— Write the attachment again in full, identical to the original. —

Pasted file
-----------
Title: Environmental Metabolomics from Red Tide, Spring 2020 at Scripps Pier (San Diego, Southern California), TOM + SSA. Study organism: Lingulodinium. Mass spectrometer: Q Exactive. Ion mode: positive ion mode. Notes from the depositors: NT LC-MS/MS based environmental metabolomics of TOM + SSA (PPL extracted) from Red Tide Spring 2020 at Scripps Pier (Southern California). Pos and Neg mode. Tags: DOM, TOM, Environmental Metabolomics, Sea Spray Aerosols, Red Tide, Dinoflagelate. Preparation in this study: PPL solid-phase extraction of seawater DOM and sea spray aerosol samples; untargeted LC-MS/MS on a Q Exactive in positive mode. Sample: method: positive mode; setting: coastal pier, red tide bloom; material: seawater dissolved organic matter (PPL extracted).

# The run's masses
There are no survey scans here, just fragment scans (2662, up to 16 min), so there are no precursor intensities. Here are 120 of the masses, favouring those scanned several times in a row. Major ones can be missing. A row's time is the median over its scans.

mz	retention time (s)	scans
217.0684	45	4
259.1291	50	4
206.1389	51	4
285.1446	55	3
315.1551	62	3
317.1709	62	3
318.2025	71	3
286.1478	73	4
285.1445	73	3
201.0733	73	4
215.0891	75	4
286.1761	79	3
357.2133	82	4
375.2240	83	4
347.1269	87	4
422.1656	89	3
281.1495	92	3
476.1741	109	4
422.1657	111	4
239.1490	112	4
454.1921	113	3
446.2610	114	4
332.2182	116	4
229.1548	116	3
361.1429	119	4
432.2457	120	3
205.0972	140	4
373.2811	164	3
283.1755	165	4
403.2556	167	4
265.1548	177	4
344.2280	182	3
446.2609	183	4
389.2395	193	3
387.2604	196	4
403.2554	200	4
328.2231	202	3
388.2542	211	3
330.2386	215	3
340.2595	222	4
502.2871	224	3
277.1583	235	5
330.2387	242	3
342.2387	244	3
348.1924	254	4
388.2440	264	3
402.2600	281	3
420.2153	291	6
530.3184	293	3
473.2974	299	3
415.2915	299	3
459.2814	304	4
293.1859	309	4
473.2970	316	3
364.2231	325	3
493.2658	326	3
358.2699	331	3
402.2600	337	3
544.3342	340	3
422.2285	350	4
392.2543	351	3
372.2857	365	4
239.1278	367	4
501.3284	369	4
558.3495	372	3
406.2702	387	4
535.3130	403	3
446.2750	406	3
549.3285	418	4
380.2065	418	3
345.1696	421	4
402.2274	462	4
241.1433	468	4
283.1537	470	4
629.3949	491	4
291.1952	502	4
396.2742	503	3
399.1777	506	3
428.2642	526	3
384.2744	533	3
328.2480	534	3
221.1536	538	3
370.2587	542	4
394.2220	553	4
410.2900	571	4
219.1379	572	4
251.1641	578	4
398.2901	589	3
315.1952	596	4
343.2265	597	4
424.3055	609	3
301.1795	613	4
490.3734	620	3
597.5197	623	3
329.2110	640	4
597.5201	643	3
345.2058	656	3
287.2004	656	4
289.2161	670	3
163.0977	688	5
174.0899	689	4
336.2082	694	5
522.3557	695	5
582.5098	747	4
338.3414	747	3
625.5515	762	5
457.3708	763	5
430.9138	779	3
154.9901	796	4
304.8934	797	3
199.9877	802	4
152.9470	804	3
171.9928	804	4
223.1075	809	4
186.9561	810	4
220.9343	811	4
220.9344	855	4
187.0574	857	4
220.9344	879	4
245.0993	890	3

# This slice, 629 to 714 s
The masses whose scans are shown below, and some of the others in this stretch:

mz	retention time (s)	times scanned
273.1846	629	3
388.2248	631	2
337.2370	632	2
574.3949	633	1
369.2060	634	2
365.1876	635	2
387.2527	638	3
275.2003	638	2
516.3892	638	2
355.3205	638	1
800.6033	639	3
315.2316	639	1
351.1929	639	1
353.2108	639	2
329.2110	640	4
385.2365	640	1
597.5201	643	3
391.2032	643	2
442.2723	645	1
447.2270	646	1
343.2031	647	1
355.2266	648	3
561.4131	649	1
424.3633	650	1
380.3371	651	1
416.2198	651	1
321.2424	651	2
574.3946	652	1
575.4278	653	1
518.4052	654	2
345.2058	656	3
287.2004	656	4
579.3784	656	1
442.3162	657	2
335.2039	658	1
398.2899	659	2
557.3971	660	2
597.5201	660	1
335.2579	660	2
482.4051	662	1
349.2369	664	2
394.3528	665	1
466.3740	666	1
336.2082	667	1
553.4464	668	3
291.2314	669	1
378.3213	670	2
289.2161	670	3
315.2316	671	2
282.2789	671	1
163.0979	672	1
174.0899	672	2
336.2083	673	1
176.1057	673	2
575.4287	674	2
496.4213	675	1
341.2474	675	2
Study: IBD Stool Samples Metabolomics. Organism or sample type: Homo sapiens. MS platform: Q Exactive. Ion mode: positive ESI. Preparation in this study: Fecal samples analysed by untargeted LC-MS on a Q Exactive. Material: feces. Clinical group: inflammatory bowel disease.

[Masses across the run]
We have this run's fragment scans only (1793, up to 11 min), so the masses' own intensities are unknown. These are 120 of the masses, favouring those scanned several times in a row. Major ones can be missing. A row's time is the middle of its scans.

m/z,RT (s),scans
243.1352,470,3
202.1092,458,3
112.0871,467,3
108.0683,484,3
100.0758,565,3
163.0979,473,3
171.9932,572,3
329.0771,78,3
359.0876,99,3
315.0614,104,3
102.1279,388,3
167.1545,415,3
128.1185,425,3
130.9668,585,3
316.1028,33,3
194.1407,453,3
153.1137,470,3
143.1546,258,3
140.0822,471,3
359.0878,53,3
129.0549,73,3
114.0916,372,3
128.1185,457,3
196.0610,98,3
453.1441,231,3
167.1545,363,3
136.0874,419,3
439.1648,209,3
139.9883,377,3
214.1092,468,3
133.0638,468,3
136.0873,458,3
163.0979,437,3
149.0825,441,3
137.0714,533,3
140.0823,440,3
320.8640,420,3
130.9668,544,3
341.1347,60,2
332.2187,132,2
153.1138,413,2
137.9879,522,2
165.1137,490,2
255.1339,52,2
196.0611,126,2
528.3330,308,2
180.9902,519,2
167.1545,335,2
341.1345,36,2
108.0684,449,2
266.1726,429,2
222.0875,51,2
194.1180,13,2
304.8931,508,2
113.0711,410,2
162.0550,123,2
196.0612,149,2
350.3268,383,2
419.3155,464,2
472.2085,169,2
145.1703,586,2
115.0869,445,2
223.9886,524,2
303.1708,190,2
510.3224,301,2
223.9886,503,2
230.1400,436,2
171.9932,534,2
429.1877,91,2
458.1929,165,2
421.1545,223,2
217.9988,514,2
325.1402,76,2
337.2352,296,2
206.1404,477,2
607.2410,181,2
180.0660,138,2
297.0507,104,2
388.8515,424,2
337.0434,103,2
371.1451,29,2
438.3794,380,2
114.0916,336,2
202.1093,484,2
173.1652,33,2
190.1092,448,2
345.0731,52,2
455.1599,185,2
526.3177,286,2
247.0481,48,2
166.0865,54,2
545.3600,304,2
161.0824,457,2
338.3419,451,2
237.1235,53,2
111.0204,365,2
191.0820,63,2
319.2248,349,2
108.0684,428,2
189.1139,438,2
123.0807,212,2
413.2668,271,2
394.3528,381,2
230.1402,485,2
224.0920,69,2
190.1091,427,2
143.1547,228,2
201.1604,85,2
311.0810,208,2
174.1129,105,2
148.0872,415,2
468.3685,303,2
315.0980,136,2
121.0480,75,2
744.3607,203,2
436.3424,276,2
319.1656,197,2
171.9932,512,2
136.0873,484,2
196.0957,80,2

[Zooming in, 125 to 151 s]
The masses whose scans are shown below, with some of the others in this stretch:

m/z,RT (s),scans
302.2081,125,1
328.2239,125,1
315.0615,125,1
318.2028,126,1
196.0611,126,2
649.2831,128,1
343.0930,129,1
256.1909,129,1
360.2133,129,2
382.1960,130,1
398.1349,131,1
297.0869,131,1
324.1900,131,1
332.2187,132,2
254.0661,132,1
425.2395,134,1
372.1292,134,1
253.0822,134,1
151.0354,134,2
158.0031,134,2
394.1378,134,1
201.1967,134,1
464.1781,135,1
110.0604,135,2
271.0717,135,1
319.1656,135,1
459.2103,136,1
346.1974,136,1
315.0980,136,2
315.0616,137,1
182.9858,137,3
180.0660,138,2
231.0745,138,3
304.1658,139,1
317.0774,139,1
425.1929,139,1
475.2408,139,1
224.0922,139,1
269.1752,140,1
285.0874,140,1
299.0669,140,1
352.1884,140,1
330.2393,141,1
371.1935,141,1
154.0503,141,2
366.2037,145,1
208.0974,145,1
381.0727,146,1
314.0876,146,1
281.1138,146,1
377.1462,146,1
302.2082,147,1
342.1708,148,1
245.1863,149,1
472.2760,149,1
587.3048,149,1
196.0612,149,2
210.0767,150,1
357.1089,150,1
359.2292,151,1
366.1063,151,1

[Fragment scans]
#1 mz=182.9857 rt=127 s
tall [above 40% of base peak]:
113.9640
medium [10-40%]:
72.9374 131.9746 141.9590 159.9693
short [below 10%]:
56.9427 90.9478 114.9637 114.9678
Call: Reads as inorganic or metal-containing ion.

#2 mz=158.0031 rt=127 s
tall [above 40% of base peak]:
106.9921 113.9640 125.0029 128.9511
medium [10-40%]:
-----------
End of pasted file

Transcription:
Title: Environmental Metabolomics from Red Tide, Spring 2020 at Scripps Pier (San Diego, Southern California), TOM + SSA. Study organism: Lingulodinium. Mass spectrometer: Q Exactive. Ion mode: positive ion mode. Notes from the depositors: NT LC-MS/MS based environmental metabolomics of TOM + SSA (PPL extracted) from Red Tide Spring 2020 at Scripps Pier (Southern California). Pos and Neg mode. Tags: DOM, TOM, Environmental Metabolomics, Sea Spray Aerosols, Red Tide, Dinoflagelate. Preparation in this study: PPL solid-phase extraction of seawater DOM and sea spray aerosol samples; untargeted LC-MS/MS on a Q Exactive in positive mode. Sample: method: positive mode; setting: coastal pier, red tide bloom; material: seawater dissolved organic matter (PPL extracted).

# The run's masses
There are no survey scans here, just fragment scans (2662, up to 16 min), so there are no precursor intensities. Here are 120 of the masses, favouring those scanned several times in a row. Major ones can be missing. A row's time is the median over its scans.

mz	retention time (s)	scans
217.0684	45	4
259.1291	50	4
206.1389	51	4
285.1446	55	3
315.1551	62	3
317.1709	62	3
318.2025	71	3
286.1478	73	4
285.1445	73	3
201.0733	73	4
215.0891	75	4
286.1761	79	3
357.2133	82	4
375.2240	83	4
347.1269	87	4
422.1656	89	3
281.1495	92	3
476.1741	109	4
422.1657	111	4
239.1490	112	4
454.1921	113	3
446.2610	114	4
332.2182	116	4
229.1548	116	3
361.1429	119	4
432.2457	120	3
205.0972	140	4
373.2811	164	3
283.1755	165	4
403.2556	167	4
265.1548	177	4
344.2280	182	3
446.2609	183	4
389.2395	193	3
387.2604	196	4
403.2554	200	4
328.2231	202	3
388.2542	211	3
330.2386	215	3
340.2595	222	4
502.2871	224	3
277.1583	235	5
330.2387	242	3
342.2387	244	3
348.1924	254	4
388.2440	264	3
402.2600	281	3
420.2153	291	6
530.3184	293	3
473.2974	299	3
415.2915	299	3
459.2814	304	4
293.1859	309	4
473.2970	316	3
364.2231	325	3
493.2658	326	3
358.2699	331	3
402.2600	337	3
544.3342	340	3
422.2285	350	4
392.2543	351	3
372.2857	365	4
239.1278	367	4
501.3284	369	4
558.3495	372	3
406.2702	387	4
535.3130	403	3
446.2750	406	3
549.3285	418	4
380.2065	418	3
345.1696	421	4
402.2274	462	4
241.1433	468	4
283.1537	470	4
629.3949	491	4
291.1952	502	4
396.2742	503	3
399.1777	506	3
428.2642	526	3
384.2744	533	3
328.2480	534	3
221.1536	538	3
370.2587	542	4
394.2220	553	4
410.2900	571	4
219.1379	572	4
251.1641	578	4
398.2901	589	3
315.1952	596	4
343.2265	597	4
424.3055	609	3
301.1795	613	4
490.3734	620	3
597.5197	623	3
329.2110	640	4
597.5201	643	3
345.2058	656	3
287.2004	656	4
289.2161	670	3
163.0977	688	5
174.0899	689	4
336.2082	694	5
522.3557	695	5
582.5098	747	4
338.3414	747	3
625.5515	762	5
457.3708	763	5
430.9138	779	3
154.9901	796	4
304.8934	797	3
199.9877	802	4
152.9470	804	3
171.9928	804	4
223.1075	809	4
186.9561	810	4
220.9343	811	4
220.9344	855	4
187.0574	857	4
220.9344	879	4
245.0993	890	3

# This slice, 629 to 714 s
The masses whose scans are shown below, and some of the others in this stretch:

mz	retention time (s)	times scanned
273.1846	629	3
388.2248	631	2
337.2370	632	2
574.3949	633	1
369.2060	634	2
365.1876	635	2
387.2527	638	3
275.2003	638	2
516.3892	638	2
355.3205	638	1
800.6033	639	3
315.2316	639	1
351.1929	639	1
353.2108	639	2
329.2110	640	4
385.2365	640	1
597.5201	643	3
391.2032	643	2
442.2723	645	1
447.2270	646	1
343.2031	647	1
355.2266	648	3
561.4131	649	1
424.3633	650	1
380.3371	651	1
416.2198	651	1
321.2424	651	2
574.3946	652	1
575.4278	653	1
518.4052	654	2
345.2058	656	3
287.2004	656	4
579.3784	656	1
442.3162	657	2
335.2039	658	1
398.2899	659	2
557.3971	660	2
597.5201	660	1
335.2579	660	2
482.4051	662	1
349.2369	664	2
394.3528	665	1
466.3740	666	1
336.2082	667	1
553.4464	668	3
291.2314	669	1
378.3213	670	2
289.2161	670	3
315.2316	671	2
282.2789	671	1
163.0979	672	1
174.0899	672	2
336.2083	673	1
176.1057	673	2
575.4287	674	2
496.4213	675	1
341.2474	675	2
Study: IBD Stool Samples Metabolomics. Organism or sample type: Homo sapiens. MS platform: Q Exactive. Ion mode: positive ESI. Preparation in this study: Fecal samples analysed by untargeted LC-MS on a Q Exactive. Material: feces. Clinical group: inflammatory bowel disease.

[Masses across the run]
We have this run's fragment scans only (1793, up to 11 min), so the masses' own intensities are unknown. These are 120 of the masses, favouring those scanned several times in a row. Major ones can be missing. A row's time is the middle of its scans.

m/z,RT (s),scans
243.1352,470,3
202.1092,458,3
112.0871,467,3
108.0683,484,3
100.0758,565,3
163.0979,473,3
171.9932,572,3
329.0771,78,3
359.0876,99,3
315.0614,104,3
102.1279,388,3
167.1545,415,3
128.1185,425,3
130.9668,585,3
316.1028,33,3
194.1407,453,3
153.1137,470,3
143.1546,258,3
140.0822,471,3
359.0878,53,3
129.0549,73,3
114.0916,372,3
128.1185,457,3
196.0610,98,3
453.1441,231,3
167.1545,363,3
136.0874,419,3
439.1648,209,3
139.9883,377,3
214.1092,468,3
133.0638,468,3
136.0873,458,3
163.0979,437,3
149.0825,441,3
137.0714,533,3
140.0823,440,3
320.8640,420,3
130.9668,544,3
341.1347,60,2
332.2187,132,2
153.1138,413,2
137.9879,522,2
165.1137,490,2
255.1339,52,2
196.0611,126,2
528.3330,308,2
180.9902,519,2
167.1545,335,2
341.1345,36,2
108.0684,449,2
266.1726,429,2
222.0875,51,2
194.1180,13,2
304.8931,508,2
113.0711,410,2
162.0550,123,2
196.0612,149,2
350.3268,383,2
419.3155,464,2
472.2085,169,2
145.1703,586,2
115.0869,445,2
223.9886,524,2
303.1708,190,2
510.3224,301,2
223.9886,503,2
230.1400,436,2
171.9932,534,2
429.1877,91,2
458.1929,165,2
421.1545,223,2
217.9988,514,2
325.1402,76,2
337.2352,296,2
206.1404,477,2
607.2410,181,2
180.0660,138,2
297.0507,104,2
388.8515,424,2
337.0434,103,2
371.1451,29,2
438.3794,380,2
114.0916,336,2
202.1093,484,2
173.1652,33,2
190.1092,448,2
345.0731,52,2
455.1599,185,2
526.3177,286,2
247.0481,48,2
166.0865,54,2
545.3600,304,2
161.0824,457,2
338.3419,451,2
237.1235,53,2
111.0204,365,2
191.0820,63,2
319.2248,349,2
108.0684,428,2
189.1139,438,2
123.0807,212,2
413.2668,271,2
394.3528,381,2
230.1402,485,2
224.0920,69,2
190.1091,427,2
143.1547,228,2
201.1604,85,2
311.0810,208,2
174.1129,105,2
148.0872,415,2
468.3685,303,2
315.0980,136,2
121.0480,75,2
744.3607,203,2
436.3424,276,2
319.1656,197,2
171.9932,512,2
136.0873,484,2
196.0957,80,2

[Zooming in, 125 to 151 s]
The masses whose scans are shown below, with some of the others in this stretch:

m/z,RT (s),scans
302.2081,125,1
328.2239,125,1
315.0615,125,1
318.2028,126,1
196.0611,126,2
649.2831,128,1
343.0930,129,1
256.1909,129,1
360.2133,129,2
382.1960,130,1
398.1349,131,1
297.0869,131,1
324.1900,131,1
332.2187,132,2
254.0661,132,1
425.2395,134,1
372.1292,134,1
253.0822,134,1
151.0354,134,2
158.0031,134,2
394.1378,134,1
201.1967,134,1
464.1781,135,1
110.0604,135,2
271.0717,135,1
319.1656,135,1
459.2103,136,1
346.1974,136,1
315.0980,136,2
315.0616,137,1
182.9858,137,3
180.0660,138,2
231.0745,138,3
304.1658,139,1
317.0774,139,1
425.1929,139,1
475.2408,139,1
224.0922,139,1
269.1752,140,1
285.0874,140,1
299.0669,140,1
352.1884,140,1
330.2393,141,1
371.1935,141,1
154.0503,141,2
366.2037,145,1
208.0974,145,1
381.0727,146,1
314.0876,146,1
281.1138,146,1
377.1462,146,1
302.2082,147,1
342.1708,148,1
245.1863,149,1
472.2760,149,1
587.3048,149,1
196.0612,149,2
210.0767,150,1
357.1089,150,1
359.2292,151,1
366.1063,151,1

[Fragment scans]
#1 mz=182.9857 rt=127 s
tall [above 40% of base peak]:
113.9640
medium [10-40%]:
72.9374 131.9746 141.9590 159.9693
short [below 10%]:
56.9427 90.9478 114.9637 114.9678
Call: Reads as inorganic or metal-containing ion.

#2 mz=158.0031 rt=127 s
tall [above 40% of base peak]:
106.9921 113.9640 125.0029 128.9511
medium [10-40%]: